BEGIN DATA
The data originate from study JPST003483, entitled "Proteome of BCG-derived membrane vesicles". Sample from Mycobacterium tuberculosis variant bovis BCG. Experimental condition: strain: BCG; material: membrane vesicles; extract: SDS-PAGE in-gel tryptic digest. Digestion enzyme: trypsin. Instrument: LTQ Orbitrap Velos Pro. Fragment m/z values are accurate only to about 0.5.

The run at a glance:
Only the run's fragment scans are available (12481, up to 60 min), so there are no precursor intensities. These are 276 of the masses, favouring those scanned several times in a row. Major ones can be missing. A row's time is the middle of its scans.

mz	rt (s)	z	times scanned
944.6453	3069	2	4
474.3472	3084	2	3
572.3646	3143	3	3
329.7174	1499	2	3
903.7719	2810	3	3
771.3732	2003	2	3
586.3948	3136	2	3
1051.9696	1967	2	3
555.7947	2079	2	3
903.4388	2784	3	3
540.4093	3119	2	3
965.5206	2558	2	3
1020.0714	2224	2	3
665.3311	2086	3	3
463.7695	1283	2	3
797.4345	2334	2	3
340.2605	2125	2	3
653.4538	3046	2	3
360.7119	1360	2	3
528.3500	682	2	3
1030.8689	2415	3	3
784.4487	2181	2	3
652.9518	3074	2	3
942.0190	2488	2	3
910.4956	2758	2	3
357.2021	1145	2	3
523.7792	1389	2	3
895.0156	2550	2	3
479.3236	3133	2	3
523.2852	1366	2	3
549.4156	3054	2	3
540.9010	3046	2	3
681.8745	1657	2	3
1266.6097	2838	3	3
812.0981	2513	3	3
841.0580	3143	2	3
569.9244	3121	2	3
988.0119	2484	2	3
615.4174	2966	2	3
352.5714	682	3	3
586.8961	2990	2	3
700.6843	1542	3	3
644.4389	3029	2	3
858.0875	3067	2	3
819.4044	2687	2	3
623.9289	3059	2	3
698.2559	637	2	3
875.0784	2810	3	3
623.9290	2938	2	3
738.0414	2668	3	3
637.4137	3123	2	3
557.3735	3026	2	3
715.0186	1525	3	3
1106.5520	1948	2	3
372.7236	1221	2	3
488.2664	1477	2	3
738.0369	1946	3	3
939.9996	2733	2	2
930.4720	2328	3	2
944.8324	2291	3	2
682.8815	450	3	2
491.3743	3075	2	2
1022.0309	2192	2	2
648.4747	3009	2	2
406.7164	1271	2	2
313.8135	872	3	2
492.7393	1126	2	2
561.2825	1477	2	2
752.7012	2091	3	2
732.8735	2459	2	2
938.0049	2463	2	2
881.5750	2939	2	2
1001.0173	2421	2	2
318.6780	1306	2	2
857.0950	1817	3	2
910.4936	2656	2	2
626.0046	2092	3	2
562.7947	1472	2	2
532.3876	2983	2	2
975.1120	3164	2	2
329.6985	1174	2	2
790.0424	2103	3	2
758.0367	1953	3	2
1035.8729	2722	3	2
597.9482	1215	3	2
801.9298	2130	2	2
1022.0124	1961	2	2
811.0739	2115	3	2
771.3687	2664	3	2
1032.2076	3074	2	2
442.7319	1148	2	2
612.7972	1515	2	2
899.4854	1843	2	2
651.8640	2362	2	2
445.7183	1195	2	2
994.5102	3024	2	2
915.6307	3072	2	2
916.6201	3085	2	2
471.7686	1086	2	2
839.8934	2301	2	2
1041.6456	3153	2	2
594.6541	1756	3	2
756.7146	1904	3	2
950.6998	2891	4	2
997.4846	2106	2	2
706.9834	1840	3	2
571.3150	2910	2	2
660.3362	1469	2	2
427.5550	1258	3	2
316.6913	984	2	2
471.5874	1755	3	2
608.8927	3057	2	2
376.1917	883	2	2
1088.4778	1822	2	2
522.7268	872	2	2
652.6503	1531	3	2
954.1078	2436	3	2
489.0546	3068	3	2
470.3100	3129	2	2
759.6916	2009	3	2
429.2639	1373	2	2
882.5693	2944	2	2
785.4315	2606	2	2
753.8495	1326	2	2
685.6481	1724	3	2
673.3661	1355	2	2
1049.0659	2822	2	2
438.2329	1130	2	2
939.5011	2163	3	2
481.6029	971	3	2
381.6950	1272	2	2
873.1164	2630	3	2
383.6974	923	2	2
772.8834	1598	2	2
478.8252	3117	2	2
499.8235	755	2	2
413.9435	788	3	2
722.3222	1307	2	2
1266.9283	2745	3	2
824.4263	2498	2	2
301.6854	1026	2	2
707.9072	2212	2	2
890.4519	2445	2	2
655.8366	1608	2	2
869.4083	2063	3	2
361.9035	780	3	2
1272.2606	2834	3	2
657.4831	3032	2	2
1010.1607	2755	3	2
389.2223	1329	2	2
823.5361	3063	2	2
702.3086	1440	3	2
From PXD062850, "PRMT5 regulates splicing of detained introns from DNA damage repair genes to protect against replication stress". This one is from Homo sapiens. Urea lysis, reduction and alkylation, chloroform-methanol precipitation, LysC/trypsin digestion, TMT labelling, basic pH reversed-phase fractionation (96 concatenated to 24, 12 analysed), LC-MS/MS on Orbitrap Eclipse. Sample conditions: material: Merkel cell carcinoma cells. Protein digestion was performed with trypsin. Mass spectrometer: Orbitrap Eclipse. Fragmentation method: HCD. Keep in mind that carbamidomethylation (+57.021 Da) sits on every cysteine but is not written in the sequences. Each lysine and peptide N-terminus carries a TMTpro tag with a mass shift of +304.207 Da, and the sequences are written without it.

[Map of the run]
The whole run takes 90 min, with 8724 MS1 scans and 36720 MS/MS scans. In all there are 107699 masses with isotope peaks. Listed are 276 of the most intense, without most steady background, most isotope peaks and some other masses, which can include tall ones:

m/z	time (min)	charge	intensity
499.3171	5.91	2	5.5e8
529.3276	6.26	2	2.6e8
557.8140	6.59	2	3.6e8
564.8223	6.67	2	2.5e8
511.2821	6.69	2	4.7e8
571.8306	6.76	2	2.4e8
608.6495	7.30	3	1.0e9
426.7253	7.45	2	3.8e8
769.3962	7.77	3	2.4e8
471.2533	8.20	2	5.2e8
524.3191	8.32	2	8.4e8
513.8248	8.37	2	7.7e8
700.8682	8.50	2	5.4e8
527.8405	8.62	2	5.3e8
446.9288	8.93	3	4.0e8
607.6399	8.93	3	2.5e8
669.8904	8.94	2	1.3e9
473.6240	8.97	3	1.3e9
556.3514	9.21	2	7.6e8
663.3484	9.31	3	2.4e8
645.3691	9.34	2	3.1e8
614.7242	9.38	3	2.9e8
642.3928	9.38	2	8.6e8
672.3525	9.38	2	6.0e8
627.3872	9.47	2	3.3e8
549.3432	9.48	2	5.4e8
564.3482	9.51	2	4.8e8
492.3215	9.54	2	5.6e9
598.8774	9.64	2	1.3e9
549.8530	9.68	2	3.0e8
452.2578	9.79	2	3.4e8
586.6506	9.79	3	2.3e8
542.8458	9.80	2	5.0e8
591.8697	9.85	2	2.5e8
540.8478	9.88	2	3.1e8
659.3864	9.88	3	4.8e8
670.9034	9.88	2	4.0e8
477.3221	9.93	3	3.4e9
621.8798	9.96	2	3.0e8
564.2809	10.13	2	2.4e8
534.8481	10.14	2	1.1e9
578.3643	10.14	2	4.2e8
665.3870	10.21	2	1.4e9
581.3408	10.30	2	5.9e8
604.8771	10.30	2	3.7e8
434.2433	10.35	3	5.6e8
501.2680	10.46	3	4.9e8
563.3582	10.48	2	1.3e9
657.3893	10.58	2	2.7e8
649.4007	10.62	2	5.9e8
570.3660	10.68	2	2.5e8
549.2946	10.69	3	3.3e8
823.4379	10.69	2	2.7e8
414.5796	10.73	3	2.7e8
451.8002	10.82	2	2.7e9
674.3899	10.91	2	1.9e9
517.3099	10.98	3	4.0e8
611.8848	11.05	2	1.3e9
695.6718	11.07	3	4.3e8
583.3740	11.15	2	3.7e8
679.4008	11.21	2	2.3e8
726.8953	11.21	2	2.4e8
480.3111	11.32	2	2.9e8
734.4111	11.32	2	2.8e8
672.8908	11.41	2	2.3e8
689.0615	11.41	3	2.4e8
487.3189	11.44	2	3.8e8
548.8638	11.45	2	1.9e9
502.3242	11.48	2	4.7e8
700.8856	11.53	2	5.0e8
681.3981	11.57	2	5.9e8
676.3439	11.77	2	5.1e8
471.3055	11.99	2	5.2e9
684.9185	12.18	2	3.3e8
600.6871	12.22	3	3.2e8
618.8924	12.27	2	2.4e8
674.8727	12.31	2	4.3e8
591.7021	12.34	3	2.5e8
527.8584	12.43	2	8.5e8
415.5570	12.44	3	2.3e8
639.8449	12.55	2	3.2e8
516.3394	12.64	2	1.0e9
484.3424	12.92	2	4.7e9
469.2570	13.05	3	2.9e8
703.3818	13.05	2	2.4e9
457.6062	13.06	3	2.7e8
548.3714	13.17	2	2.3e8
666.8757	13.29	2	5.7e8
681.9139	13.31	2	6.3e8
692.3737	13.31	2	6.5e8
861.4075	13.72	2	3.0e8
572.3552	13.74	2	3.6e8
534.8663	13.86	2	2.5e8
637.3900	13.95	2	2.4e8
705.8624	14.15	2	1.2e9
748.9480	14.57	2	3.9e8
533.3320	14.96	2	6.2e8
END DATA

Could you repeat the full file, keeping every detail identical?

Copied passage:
The data originate from study JPST003483, entitled "Proteome of BCG-derived membrane vesicles". Sample from Mycobacterium tuberculosis variant bovis BCG. Experimental condition: strain: BCG; material: membrane vesicles; extract: SDS-PAGE in-gel tryptic digest. Digestion enzyme: trypsin. Instrument: LTQ Orbitrap Velos Pro. Fragment m/z values are accurate only to about 0.5.

The run at a glance:
Only the run's fragment scans are available (12481, up to 60 min), so there are no precursor intensities. These are 276 of the masses, favouring those scanned several times in a row. Major ones can be missing. A row's time is the middle of its scans.

mz	rt (s)	z	times scanned
944.6453	3069	2	4
474.3472	3084	2	3
572.3646	3143	3	3
329.7174	1499	2	3
903.7719	2810	3	3
771.3732	2003	2	3
586.3948	3136	2	3
1051.9696	1967	2	3
555.7947	2079	2	3
903.4388	2784	3	3
540.4093	3119	2	3
965.5206	2558	2	3
1020.0714	2224	2	3
665.3311	2086	3	3
463.7695	1283	2	3
797.4345	2334	2	3
340.2605	2125	2	3
653.4538	3046	2	3
360.7119	1360	2	3
528.3500	682	2	3
1030.8689	2415	3	3
784.4487	2181	2	3
652.9518	3074	2	3
942.0190	2488	2	3
910.4956	2758	2	3
357.2021	1145	2	3
523.7792	1389	2	3
895.0156	2550	2	3
479.3236	3133	2	3
523.2852	1366	2	3
549.4156	3054	2	3
540.9010	3046	2	3
681.8745	1657	2	3
1266.6097	2838	3	3
812.0981	2513	3	3
841.0580	3143	2	3
569.9244	3121	2	3
988.0119	2484	2	3
615.4174	2966	2	3
352.5714	682	3	3
586.8961	2990	2	3
700.6843	1542	3	3
644.4389	3029	2	3
858.0875	3067	2	3
819.4044	2687	2	3
623.9289	3059	2	3
698.2559	637	2	3
875.0784	2810	3	3
623.9290	2938	2	3
738.0414	2668	3	3
637.4137	3123	2	3
557.3735	3026	2	3
715.0186	1525	3	3
1106.5520	1948	2	3
372.7236	1221	2	3
488.2664	1477	2	3
738.0369	1946	3	3
939.9996	2733	2	2
930.4720	2328	3	2
944.8324	2291	3	2
682.8815	450	3	2
491.3743	3075	2	2
1022.0309	2192	2	2
648.4747	3009	2	2
406.7164	1271	2	2
313.8135	872	3	2
492.7393	1126	2	2
561.2825	1477	2	2
752.7012	2091	3	2
732.8735	2459	2	2
938.0049	2463	2	2
881.5750	2939	2	2
1001.0173	2421	2	2
318.6780	1306	2	2
857.0950	1817	3	2
910.4936	2656	2	2
626.0046	2092	3	2
562.7947	1472	2	2
532.3876	2983	2	2
975.1120	3164	2	2
329.6985	1174	2	2
790.0424	2103	3	2
758.0367	1953	3	2
1035.8729	2722	3	2
597.9482	1215	3	2
801.9298	2130	2	2
1022.0124	1961	2	2
811.0739	2115	3	2
771.3687	2664	3	2
1032.2076	3074	2	2
442.7319	1148	2	2
612.7972	1515	2	2
899.4854	1843	2	2
651.8640	2362	2	2
445.7183	1195	2	2
994.5102	3024	2	2
915.6307	3072	2	2
916.6201	3085	2	2
471.7686	1086	2	2
839.8934	2301	2	2
1041.6456	3153	2	2
594.6541	1756	3	2
756.7146	1904	3	2
950.6998	2891	4	2
997.4846	2106	2	2
706.9834	1840	3	2
571.3150	2910	2	2
660.3362	1469	2	2
427.5550	1258	3	2
316.6913	984	2	2
471.5874	1755	3	2
608.8927	3057	2	2
376.1917	883	2	2
1088.4778	1822	2	2
522.7268	872	2	2
652.6503	1531	3	2
954.1078	2436	3	2
489.0546	3068	3	2
470.3100	3129	2	2
759.6916	2009	3	2
429.2639	1373	2	2
882.5693	2944	2	2
785.4315	2606	2	2
753.8495	1326	2	2
685.6481	1724	3	2
673.3661	1355	2	2
1049.0659	2822	2	2
438.2329	1130	2	2
939.5011	2163	3	2
481.6029	971	3	2
381.6950	1272	2	2
873.1164	2630	3	2
383.6974	923	2	2
772.8834	1598	2	2
478.8252	3117	2	2
499.8235	755	2	2
413.9435	788	3	2
722.3222	1307	2	2
1266.9283	2745	3	2
824.4263	2498	2	2
301.6854	1026	2	2
707.9072	2212	2	2
890.4519	2445	2	2
655.8366	1608	2	2
869.4083	2063	3	2
361.9035	780	3	2
1272.2606	2834	3	2
657.4831	3032	2	2
1010.1607	2755	3	2
389.2223	1329	2	2
823.5361	3063	2	2
702.3086	1440	3	2
From PXD062850, "PRMT5 regulates splicing of detained introns from DNA damage repair genes to protect against replication stress". This one is from Homo sapiens. Urea lysis, reduction and alkylation, chloroform-methanol precipitation, LysC/trypsin digestion, TMT labelling, basic pH reversed-phase fractionation (96 concatenated to 24, 12 analysed), LC-MS/MS on Orbitrap Eclipse. Sample conditions: material: Merkel cell carcinoma cells. Protein digestion was performed with trypsin. Mass spectrometer: Orbitrap Eclipse. Fragmentation method: HCD. Keep in mind that carbamidomethylation (+57.021 Da) sits on every cysteine but is not written in the sequences. Each lysine and peptide N-terminus carries a TMTpro tag with a mass shift of +304.207 Da, and the sequences are written without it.

[Map of the run]
The whole run takes 90 min, with 8724 MS1 scans and 36720 MS/MS scans. In all there are 107699 masses with isotope peaks. Listed are 276 of the most intense, without most steady background, most isotope peaks and some other masses, which can include tall ones:

m/z	time (min)	charge	intensity
499.3171	5.91	2	5.5e8
529.3276	6.26	2	2.6e8
557.8140	6.59	2	3.6e8
564.8223	6.67	2	2.5e8
511.2821	6.69	2	4.7e8
571.8306	6.76	2	2.4e8
608.6495	7.30	3	1.0e9
426.7253	7.45	2	3.8e8
769.3962	7.77	3	2.4e8
471.2533	8.20	2	5.2e8
524.3191	8.32	2	8.4e8
513.8248	8.37	2	7.7e8
700.8682	8.50	2	5.4e8
527.8405	8.62	2	5.3e8
446.9288	8.93	3	4.0e8
607.6399	8.93	3	2.5e8
669.8904	8.94	2	1.3e9
473.6240	8.97	3	1.3e9
556.3514	9.21	2	7.6e8
663.3484	9.31	3	2.4e8
645.3691	9.34	2	3.1e8
614.7242	9.38	3	2.9e8
642.3928	9.38	2	8.6e8
672.3525	9.38	2	6.0e8
627.3872	9.47	2	3.3e8
549.3432	9.48	2	5.4e8
564.3482	9.51	2	4.8e8
492.3215	9.54	2	5.6e9
598.8774	9.64	2	1.3e9
549.8530	9.68	2	3.0e8
452.2578	9.79	2	3.4e8
586.6506	9.79	3	2.3e8
542.8458	9.80	2	5.0e8
591.8697	9.85	2	2.5e8
540.8478	9.88	2	3.1e8
659.3864	9.88	3	4.8e8
670.9034	9.88	2	4.0e8
477.3221	9.93	3	3.4e9
621.8798	9.96	2	3.0e8
564.2809	10.13	2	2.4e8
534.8481	10.14	2	1.1e9
578.3643	10.14	2	4.2e8
665.3870	10.21	2	1.4e9
581.3408	10.30	2	5.9e8
604.8771	10.30	2	3.7e8
434.2433	10.35	3	5.6e8
501.2680	10.46	3	4.9e8
563.3582	10.48	2	1.3e9
657.3893	10.58	2	2.7e8
649.4007	10.62	2	5.9e8
570.3660	10.68	2	2.5e8
549.2946	10.69	3	3.3e8
823.4379	10.69	2	2.7e8
414.5796	10.73	3	2.7e8
451.8002	10.82	2	2.7e9
674.3899	10.91	2	1.9e9
517.3099	10.98	3	4.0e8
611.8848	11.05	2	1.3e9
695.6718	11.07	3	4.3e8
583.3740	11.15	2	3.7e8
679.4008	11.21	2	2.3e8
726.8953	11.21	2	2.4e8
480.3111	11.32	2	2.9e8
734.4111	11.32	2	2.8e8
672.8908	11.41	2	2.3e8
689.0615	11.41	3	2.4e8
487.3189	11.44	2	3.8e8
548.8638	11.45	2	1.9e9
502.3242	11.48	2	4.7e8
700.8856	11.53	2	5.0e8
681.3981	11.57	2	5.9e8
676.3439	11.77	2	5.1e8
471.3055	11.99	2	5.2e9
684.9185	12.18	2	3.3e8
600.6871	12.22	3	3.2e8
618.8924	12.27	2	2.4e8
674.8727	12.31	2	4.3e8
591.7021	12.34	3	2.5e8
527.8584	12.43	2	8.5e8
415.5570	12.44	3	2.3e8
639.8449	12.55	2	3.2e8
516.3394	12.64	2	1.0e9
484.3424	12.92	2	4.7e9
469.2570	13.05	3	2.9e8
703.3818	13.05	2	2.4e9
457.6062	13.06	3	2.7e8
548.3714	13.17	2	2.3e8
666.8757	13.29	2	5.7e8
681.9139	13.31	2	6.3e8
692.3737	13.31	2	6.5e8
861.4075	13.72	2	3.0e8
572.3552	13.74	2	3.6e8
534.8663	13.86	2	2.5e8
637.3900	13.95	2	2.4e8
705.8624	14.15	2	1.2e9
748.9480	14.57	2	3.9e8
533.3320	14.96	2	6.2e8